As SLOs grow in popularity their usage is becoming more mature, according to Nobl9‘s The State of Service Level Objectives (SLOs) 2023. For example, 82 percent of respondents intend to increase their use of SLOs, and 96 percent have mapped SLOs directly to their business operations or already have a plan to. Results are also becoming quantitative with 95 percent of respondents indicating that SLOs help them make better business decisions with 27 percent of companies stating that SLOs have saved them $500,000 or more.

Companies use observability tools to provide visibility and enable key functions such as security, operational efficiency, capacity planning, customer support, and increase development velocity. As code comes together from more sources — open source, AI-generated, commercial solutions, and systems integrators, the typical applications, databases, and networks, and into cloud and container environments, microservices, and the developer pipeline – something barely half of companies can do today. With the plethora of fragmented tools – 72 percent responded that more than six observability tools – companies need to gain visibility not by consolidation that would hurt productivity, but by creating consistent definitions of reliability and expectations for various services.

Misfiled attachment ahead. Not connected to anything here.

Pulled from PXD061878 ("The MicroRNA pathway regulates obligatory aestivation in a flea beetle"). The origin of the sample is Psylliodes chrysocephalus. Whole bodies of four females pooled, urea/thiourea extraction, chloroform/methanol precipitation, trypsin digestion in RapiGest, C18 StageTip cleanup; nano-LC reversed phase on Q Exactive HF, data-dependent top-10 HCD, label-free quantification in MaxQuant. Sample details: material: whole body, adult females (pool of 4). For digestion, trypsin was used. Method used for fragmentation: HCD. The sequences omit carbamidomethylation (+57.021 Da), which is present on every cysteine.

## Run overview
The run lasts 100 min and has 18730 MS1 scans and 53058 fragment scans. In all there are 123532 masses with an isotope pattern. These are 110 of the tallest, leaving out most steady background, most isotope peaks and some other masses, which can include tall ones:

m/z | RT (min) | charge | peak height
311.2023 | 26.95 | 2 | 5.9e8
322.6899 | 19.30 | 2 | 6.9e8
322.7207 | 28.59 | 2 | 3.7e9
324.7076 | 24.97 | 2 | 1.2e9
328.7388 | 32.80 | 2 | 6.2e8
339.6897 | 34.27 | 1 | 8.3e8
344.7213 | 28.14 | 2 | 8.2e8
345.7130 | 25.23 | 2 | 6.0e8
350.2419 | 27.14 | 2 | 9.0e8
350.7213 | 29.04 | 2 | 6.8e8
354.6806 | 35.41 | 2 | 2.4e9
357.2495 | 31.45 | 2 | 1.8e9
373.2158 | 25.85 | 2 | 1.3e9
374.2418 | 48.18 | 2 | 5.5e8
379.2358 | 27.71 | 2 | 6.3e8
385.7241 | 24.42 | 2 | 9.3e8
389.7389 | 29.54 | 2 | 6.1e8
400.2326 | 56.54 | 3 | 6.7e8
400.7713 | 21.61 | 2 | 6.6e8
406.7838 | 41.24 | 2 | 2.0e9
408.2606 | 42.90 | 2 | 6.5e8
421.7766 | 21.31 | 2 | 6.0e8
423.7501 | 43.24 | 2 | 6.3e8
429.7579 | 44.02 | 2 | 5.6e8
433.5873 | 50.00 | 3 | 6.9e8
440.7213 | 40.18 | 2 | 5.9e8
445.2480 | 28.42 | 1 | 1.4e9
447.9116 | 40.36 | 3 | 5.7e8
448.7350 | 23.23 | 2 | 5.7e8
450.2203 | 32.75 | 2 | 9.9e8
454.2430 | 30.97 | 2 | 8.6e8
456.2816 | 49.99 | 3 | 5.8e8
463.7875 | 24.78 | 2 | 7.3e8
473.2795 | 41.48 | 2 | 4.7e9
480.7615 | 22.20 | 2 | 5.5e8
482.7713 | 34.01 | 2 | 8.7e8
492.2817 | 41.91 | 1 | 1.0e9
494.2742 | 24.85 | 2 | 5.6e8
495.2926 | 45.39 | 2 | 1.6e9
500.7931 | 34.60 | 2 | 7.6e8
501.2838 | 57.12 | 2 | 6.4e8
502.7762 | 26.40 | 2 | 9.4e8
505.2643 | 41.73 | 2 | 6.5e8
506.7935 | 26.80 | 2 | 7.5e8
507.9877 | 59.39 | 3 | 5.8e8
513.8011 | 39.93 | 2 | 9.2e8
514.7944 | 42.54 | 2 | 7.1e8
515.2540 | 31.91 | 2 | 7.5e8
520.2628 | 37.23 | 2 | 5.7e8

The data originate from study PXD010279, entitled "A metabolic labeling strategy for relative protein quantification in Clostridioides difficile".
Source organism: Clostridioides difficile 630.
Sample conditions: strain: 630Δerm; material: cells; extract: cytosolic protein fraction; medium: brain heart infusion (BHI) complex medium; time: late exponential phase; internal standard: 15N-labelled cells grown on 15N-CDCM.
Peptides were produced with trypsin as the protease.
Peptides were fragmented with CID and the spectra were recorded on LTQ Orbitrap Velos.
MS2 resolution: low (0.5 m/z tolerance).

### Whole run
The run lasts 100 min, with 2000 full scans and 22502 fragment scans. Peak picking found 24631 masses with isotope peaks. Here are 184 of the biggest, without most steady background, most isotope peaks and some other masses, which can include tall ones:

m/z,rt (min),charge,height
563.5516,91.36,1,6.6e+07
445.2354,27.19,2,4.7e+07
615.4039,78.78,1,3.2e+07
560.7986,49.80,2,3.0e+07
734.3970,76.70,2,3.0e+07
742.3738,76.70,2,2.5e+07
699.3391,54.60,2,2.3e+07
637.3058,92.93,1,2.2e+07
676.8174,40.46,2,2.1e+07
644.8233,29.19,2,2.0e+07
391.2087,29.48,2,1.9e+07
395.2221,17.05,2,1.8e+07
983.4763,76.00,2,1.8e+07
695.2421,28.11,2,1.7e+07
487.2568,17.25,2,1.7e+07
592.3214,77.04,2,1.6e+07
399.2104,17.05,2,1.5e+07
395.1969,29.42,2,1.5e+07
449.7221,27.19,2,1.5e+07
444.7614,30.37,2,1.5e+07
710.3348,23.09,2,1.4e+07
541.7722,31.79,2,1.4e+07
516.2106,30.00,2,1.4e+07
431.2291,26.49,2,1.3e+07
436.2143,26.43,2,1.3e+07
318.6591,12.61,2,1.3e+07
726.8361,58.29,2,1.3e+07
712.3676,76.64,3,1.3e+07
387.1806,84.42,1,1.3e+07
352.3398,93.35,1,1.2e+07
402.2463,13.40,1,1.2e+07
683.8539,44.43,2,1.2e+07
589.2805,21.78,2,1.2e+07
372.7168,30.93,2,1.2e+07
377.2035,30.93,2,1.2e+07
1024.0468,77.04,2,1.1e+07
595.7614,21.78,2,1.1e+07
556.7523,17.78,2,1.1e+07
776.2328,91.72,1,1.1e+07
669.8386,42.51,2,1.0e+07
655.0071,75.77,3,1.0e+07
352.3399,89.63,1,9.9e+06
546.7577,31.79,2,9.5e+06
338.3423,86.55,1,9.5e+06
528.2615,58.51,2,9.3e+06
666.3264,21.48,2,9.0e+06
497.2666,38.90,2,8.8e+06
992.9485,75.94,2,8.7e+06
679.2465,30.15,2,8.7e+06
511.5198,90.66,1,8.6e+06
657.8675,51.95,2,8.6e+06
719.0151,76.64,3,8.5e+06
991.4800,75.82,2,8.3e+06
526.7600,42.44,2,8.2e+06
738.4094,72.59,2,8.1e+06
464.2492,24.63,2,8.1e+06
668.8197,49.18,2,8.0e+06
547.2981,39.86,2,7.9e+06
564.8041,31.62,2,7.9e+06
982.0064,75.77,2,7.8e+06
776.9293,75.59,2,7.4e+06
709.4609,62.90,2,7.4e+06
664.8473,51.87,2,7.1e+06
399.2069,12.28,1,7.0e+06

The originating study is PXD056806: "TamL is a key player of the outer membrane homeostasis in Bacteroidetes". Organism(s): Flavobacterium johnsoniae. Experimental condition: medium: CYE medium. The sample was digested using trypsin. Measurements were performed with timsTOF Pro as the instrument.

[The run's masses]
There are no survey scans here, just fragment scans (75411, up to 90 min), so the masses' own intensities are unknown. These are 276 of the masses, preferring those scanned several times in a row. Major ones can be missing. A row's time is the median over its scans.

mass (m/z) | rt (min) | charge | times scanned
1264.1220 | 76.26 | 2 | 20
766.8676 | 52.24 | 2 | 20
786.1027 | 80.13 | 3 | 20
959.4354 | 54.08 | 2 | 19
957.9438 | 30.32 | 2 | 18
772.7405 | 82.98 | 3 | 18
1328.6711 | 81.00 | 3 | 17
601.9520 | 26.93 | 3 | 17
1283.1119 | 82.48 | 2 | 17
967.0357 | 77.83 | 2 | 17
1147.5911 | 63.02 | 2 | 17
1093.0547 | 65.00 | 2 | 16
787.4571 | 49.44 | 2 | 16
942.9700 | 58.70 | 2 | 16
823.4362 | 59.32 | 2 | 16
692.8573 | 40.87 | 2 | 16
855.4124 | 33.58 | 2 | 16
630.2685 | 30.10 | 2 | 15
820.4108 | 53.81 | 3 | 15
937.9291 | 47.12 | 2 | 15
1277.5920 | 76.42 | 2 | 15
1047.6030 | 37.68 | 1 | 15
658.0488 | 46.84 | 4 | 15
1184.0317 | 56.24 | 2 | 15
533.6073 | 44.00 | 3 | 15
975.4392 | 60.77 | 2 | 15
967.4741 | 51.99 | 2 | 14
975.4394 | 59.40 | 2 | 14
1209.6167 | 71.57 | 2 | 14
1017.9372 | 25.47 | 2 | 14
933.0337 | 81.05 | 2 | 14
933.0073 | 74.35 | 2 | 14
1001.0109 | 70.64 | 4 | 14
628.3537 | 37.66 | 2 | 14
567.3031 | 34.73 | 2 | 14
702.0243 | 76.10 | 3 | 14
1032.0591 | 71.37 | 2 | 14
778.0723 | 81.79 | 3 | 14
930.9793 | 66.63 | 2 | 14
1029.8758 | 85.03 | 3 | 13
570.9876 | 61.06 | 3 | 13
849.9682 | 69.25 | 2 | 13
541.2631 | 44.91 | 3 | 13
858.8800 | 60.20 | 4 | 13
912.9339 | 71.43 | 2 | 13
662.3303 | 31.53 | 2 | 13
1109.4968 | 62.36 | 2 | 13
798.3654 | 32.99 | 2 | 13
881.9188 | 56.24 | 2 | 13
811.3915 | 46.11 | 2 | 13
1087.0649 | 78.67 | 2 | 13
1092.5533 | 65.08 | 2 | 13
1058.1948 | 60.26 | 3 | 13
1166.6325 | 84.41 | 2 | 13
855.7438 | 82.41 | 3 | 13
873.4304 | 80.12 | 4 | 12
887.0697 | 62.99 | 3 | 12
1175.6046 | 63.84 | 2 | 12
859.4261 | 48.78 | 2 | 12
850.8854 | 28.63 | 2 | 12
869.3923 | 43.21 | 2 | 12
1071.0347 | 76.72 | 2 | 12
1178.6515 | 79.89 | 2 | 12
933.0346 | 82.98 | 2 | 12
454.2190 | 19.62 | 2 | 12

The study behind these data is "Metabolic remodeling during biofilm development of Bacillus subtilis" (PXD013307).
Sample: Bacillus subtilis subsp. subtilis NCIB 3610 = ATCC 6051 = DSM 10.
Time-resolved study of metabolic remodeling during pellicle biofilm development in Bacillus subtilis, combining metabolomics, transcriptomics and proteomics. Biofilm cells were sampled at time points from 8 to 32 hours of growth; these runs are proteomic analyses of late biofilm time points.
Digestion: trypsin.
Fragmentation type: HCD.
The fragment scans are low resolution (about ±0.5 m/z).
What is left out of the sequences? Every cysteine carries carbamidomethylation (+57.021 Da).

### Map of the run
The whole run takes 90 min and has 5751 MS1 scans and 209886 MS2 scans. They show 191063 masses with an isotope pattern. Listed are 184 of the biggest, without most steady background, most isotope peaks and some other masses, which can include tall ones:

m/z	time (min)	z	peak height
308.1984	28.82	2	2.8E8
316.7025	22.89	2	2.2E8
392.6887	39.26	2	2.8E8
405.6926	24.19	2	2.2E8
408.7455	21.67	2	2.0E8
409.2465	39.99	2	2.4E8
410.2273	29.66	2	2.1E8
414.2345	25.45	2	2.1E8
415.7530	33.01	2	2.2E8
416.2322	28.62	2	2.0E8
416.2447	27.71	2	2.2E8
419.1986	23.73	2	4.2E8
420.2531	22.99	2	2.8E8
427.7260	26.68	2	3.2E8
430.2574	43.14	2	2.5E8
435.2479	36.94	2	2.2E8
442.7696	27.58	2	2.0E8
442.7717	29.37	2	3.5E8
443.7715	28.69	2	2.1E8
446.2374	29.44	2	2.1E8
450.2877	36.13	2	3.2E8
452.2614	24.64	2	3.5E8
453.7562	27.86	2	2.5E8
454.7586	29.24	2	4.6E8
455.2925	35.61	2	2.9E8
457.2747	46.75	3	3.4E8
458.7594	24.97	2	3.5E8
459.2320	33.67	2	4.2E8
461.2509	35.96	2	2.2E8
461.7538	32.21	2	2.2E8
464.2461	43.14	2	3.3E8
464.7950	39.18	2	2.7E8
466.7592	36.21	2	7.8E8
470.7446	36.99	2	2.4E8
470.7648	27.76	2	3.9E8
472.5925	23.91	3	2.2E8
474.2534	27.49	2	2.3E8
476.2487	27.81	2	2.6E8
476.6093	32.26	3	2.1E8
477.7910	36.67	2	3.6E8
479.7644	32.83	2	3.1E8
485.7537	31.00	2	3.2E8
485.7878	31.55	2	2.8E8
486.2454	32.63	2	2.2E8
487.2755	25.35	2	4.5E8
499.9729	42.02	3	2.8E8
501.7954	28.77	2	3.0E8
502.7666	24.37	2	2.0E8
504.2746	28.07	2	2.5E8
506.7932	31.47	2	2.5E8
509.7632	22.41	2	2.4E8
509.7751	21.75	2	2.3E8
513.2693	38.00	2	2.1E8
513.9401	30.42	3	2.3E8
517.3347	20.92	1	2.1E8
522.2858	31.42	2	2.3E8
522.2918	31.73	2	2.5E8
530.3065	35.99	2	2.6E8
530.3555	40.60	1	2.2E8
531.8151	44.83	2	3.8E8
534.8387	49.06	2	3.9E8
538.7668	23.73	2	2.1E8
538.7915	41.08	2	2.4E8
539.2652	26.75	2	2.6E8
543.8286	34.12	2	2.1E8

Sixty-nine percent of companies responding had adopted SLOs for the first time or are expanding their use – which is consistent with the 2022 survey. Of the 72 percent of respondents not using SLOs today, 54 percent plan on adopting them in the next 18 months for the results seen in the survey.

Key findings from survey respondents show:

  • 80 percent indicate an increased focus on system reliability due to the pandemic driving cloud adoption, remote workers and supply chain issues.
  • 94 percent state they are doing system reliability engineering, with most tasks being assigned to IT operations.
  • The ways companies are using monitoring and observability tools is increasing. More than 13 initiatives rely on monitoring and reliability with the most common being security, operations performance (uptime, performance, efficiency) and capacity planning.
  • Respondents identified 10 areas that require monitoring beyond networks, applications and databases, but most lack visibility, and the number is expected to grow.
  • 72 percent of companies use six or more monitoring and observability tools.
  • 76 percent prevented business interruptions using SLOs – but 9 percent haven’t implemented thresholds yet.

All respondents had observability and monitoring responsibilities, and were IT professionals and executives at medium to large enterprise companies representing all seniority levels. Participants represented dozens of countries from five continents providing a global market perspective.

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